Title

Validity of Self-Reported Measures of Workplace Sitting Time and Breaks in Sitting Time

Document Type

Journal Article

Publisher

American College of Sports Medicine

Faculty

Faculty of Computing, Health and Science

School

ECU Health and Wellness Institute

RAS ID

13241

Comments

This article originally published as: Clark, B., Thorpe, A., Winkler, E.A.H., Gardiner, P.A., Healy, G.N., Owen, N., & Dunstan, D.W. (2011). Validity of self-reported measures of workplace sitting time and breaks in sitting time. Medicine and Science in Sports and Exercise, 43(10), 1907-1912. Original article available here

Abstract

Purpose: To understand the prevalence and potential health effect of prolonged workplace sedentary (sitting) time, valid measures are required. Here, we examined the criterion validity of a brief self-reported measure of workplace sitting time and breaks in sitting time. Methods: An interviewer-administered questionnaire was used to assess workplace sitting time (h•d−1) and breaks from sitting per hour at work in a convenience sample of 121 full-time workers (36% men, mean age = 37 yr, 53% office based). These self-reported measures were compared with accelerometer-derived sedentary time (hours per day, minute) and breaks per sedentary hour (number of times, ≥100 counts per minute) during work hours. Results: Self-reported sitting time was significantly correlated with accelerometer-derived sedentary time (Pearson r = 0.39, 95% confidence interval = 0.22-0.53), with an average sitting time 0.45 h•d−1 higher than average sedentary time. Bland-Altman plots and regression analysis showed positive associations between the difference in sitting and sedentary time and the average of sitting and sedentary time (mean difference = −2.75 h + 0.47 × average sitting and sedentary time; limits of agreement = ±2.25 h•d−1). The correlation of self-reported breaks per sitting hour with accelerometer-derived breaks per sedentary hour was also statistically significant (Spearman rs = 0.26, 95% confidence interval = 0.11-0.44). Conclusions: This study is the first to examine the criterion validity of an interviewer-administered questionnaire measure of workplace sitting time and breaks in sitting time using objective criterion measures. The workplace sitting measure has acceptable properties for use in observational studies concerned with sedentary behavior in groups of workers; however, the wide limits of agreement suggest caution in estimating individuals' sitting time with high precision. Using self-reported measures to capture patterns of workplace sitting (such as breaks in sitting time) requires further development.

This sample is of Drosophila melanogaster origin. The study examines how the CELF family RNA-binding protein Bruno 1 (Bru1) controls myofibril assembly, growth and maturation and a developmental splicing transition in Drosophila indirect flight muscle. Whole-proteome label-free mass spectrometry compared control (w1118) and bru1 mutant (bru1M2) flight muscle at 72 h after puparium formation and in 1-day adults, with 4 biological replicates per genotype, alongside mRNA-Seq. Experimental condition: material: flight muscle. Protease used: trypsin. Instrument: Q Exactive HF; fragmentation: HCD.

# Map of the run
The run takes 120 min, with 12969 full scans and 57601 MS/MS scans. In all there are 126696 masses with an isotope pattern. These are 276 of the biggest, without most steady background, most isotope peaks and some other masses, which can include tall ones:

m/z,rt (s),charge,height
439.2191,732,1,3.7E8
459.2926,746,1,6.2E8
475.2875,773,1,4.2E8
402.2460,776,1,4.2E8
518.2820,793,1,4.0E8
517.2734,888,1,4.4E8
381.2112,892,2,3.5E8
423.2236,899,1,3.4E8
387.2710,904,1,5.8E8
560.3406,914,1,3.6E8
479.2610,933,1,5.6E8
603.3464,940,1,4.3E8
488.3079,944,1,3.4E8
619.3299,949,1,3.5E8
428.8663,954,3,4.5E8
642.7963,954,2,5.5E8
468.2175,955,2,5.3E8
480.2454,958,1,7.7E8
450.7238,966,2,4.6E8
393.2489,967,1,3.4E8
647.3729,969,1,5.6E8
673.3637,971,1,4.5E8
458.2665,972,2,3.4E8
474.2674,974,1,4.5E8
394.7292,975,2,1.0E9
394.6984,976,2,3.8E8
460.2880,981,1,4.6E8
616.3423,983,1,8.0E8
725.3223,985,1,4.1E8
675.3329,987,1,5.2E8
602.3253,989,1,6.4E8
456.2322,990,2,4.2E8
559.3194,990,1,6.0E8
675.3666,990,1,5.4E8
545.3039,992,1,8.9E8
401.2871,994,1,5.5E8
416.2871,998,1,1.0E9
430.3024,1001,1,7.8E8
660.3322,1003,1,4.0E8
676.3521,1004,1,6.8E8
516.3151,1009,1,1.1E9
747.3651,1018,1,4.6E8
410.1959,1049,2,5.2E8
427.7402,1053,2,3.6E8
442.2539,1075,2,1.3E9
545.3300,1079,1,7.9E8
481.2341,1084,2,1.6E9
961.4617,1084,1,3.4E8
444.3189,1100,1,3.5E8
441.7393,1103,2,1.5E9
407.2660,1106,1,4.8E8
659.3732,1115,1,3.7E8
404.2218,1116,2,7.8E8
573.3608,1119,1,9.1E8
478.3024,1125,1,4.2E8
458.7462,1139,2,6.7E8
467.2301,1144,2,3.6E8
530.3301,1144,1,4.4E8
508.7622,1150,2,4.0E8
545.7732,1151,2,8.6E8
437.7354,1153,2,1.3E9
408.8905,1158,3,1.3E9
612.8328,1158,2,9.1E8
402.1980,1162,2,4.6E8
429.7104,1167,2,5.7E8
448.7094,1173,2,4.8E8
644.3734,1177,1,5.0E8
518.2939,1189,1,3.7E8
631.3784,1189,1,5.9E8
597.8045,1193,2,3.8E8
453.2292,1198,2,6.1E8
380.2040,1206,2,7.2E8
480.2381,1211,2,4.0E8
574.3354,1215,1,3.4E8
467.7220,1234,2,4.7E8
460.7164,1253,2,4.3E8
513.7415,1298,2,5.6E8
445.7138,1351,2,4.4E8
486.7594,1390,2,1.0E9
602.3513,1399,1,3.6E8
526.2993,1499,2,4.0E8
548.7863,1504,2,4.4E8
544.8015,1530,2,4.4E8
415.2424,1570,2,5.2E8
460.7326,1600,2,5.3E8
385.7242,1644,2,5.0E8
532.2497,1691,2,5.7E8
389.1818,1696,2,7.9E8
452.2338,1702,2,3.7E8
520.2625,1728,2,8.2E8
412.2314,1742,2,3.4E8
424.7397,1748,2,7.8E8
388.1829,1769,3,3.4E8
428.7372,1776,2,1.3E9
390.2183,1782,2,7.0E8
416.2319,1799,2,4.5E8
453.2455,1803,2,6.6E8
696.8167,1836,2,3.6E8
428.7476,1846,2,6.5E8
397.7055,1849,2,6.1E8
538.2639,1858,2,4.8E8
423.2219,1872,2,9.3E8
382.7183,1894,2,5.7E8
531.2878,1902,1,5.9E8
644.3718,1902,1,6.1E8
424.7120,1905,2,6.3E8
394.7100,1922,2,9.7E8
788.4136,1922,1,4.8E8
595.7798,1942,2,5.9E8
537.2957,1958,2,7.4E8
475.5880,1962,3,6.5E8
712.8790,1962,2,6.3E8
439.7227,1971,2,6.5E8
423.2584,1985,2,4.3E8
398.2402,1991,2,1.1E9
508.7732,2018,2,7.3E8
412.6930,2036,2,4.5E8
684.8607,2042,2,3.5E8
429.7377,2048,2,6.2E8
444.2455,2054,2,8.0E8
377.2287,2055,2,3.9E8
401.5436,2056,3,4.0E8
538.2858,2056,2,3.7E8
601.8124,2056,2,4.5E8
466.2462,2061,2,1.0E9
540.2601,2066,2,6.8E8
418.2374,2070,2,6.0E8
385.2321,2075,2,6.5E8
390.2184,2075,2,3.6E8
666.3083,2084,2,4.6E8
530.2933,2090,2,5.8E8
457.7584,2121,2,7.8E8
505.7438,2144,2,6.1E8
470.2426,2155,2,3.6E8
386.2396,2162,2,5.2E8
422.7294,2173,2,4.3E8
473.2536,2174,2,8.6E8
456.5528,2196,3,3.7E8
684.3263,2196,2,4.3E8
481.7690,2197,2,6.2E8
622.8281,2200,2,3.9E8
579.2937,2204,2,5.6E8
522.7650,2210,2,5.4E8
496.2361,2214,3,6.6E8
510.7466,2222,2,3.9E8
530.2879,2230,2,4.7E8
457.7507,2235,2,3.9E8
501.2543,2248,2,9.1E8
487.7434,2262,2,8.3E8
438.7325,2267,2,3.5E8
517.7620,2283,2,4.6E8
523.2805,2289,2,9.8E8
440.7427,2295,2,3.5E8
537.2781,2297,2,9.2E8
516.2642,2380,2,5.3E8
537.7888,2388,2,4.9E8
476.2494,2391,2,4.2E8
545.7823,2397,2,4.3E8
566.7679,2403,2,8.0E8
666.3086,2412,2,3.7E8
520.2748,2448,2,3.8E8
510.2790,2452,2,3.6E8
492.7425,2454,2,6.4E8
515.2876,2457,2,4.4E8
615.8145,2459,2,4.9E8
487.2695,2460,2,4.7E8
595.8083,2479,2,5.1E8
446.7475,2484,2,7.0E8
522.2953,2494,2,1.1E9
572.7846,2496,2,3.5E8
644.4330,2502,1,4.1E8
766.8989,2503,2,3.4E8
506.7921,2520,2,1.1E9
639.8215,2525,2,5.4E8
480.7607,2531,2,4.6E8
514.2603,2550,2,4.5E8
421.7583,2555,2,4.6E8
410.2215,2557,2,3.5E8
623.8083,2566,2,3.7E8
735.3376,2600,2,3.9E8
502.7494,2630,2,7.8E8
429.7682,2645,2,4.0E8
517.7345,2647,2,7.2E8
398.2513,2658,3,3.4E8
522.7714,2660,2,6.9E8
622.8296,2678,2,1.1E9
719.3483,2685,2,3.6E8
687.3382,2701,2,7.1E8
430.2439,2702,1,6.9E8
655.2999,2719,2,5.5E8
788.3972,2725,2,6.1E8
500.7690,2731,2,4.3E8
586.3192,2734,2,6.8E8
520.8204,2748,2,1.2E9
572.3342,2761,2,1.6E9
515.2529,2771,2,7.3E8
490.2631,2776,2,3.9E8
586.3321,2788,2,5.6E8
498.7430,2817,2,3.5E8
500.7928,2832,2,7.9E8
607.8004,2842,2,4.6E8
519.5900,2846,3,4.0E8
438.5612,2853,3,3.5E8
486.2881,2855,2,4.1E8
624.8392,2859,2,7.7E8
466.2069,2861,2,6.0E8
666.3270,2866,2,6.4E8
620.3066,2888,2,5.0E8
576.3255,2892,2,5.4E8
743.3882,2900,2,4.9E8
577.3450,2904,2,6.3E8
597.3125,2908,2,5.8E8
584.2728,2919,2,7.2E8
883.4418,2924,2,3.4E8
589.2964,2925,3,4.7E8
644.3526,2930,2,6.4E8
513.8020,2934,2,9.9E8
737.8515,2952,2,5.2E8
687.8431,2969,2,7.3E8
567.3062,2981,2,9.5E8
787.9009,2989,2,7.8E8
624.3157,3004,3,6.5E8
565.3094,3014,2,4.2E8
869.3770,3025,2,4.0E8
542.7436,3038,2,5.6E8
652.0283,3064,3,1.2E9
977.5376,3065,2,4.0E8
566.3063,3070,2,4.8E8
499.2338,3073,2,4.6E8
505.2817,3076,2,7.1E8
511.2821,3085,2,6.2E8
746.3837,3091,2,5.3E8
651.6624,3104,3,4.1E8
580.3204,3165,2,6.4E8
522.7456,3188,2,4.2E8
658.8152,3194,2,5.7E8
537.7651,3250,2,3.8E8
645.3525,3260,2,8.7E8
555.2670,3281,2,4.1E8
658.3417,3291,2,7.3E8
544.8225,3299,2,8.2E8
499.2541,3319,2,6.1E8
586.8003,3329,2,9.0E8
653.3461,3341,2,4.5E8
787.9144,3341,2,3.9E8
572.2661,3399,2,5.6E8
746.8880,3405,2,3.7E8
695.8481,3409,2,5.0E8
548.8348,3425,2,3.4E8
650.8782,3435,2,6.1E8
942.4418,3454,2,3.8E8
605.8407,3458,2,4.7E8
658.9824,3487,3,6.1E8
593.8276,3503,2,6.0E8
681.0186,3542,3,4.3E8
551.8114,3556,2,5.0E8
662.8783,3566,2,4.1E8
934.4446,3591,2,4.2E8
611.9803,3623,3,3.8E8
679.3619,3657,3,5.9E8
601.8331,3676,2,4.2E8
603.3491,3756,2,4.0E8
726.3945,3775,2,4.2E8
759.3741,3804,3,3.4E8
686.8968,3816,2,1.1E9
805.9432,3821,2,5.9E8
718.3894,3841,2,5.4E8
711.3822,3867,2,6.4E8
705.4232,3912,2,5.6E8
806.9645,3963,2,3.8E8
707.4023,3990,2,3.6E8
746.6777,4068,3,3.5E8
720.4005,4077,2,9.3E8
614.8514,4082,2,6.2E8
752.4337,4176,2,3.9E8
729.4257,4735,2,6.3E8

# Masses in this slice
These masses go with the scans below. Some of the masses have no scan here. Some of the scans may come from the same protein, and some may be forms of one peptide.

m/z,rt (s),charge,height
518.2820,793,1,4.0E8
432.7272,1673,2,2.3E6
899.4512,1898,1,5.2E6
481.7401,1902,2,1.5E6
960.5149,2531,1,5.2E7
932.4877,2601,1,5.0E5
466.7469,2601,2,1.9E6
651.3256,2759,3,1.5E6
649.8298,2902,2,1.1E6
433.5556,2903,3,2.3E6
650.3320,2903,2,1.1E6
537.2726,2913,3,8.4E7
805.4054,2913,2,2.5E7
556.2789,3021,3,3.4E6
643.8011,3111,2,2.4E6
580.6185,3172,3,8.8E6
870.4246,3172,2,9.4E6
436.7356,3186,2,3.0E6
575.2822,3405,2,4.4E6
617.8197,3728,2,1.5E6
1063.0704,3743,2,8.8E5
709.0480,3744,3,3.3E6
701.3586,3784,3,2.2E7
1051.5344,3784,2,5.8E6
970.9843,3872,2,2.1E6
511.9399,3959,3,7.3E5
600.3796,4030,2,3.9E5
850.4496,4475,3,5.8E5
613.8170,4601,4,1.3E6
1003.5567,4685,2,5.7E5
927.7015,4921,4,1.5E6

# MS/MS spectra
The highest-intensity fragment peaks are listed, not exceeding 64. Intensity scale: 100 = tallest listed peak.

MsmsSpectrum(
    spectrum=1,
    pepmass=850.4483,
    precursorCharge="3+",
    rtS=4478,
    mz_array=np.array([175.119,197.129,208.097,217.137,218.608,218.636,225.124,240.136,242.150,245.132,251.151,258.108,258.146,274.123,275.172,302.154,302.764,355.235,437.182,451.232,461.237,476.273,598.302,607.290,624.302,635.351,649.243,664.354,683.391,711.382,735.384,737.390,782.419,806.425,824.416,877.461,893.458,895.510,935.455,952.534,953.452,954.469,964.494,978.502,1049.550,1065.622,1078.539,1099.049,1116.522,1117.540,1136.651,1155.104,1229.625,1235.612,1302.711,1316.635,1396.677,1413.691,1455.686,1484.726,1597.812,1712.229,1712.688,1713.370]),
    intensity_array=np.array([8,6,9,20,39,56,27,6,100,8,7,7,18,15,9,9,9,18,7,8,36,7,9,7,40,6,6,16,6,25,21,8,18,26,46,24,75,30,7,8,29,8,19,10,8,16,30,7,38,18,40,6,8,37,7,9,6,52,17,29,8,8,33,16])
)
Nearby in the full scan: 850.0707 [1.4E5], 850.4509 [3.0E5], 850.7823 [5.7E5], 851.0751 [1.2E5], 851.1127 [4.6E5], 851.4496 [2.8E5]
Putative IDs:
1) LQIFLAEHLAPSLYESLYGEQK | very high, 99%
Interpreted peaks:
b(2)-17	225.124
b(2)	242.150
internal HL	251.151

DOI

10.1249/MSS.0b013e31821820a2

 

Link to publisher version (DOI)

10.1249/MSS.0b013e31821820a2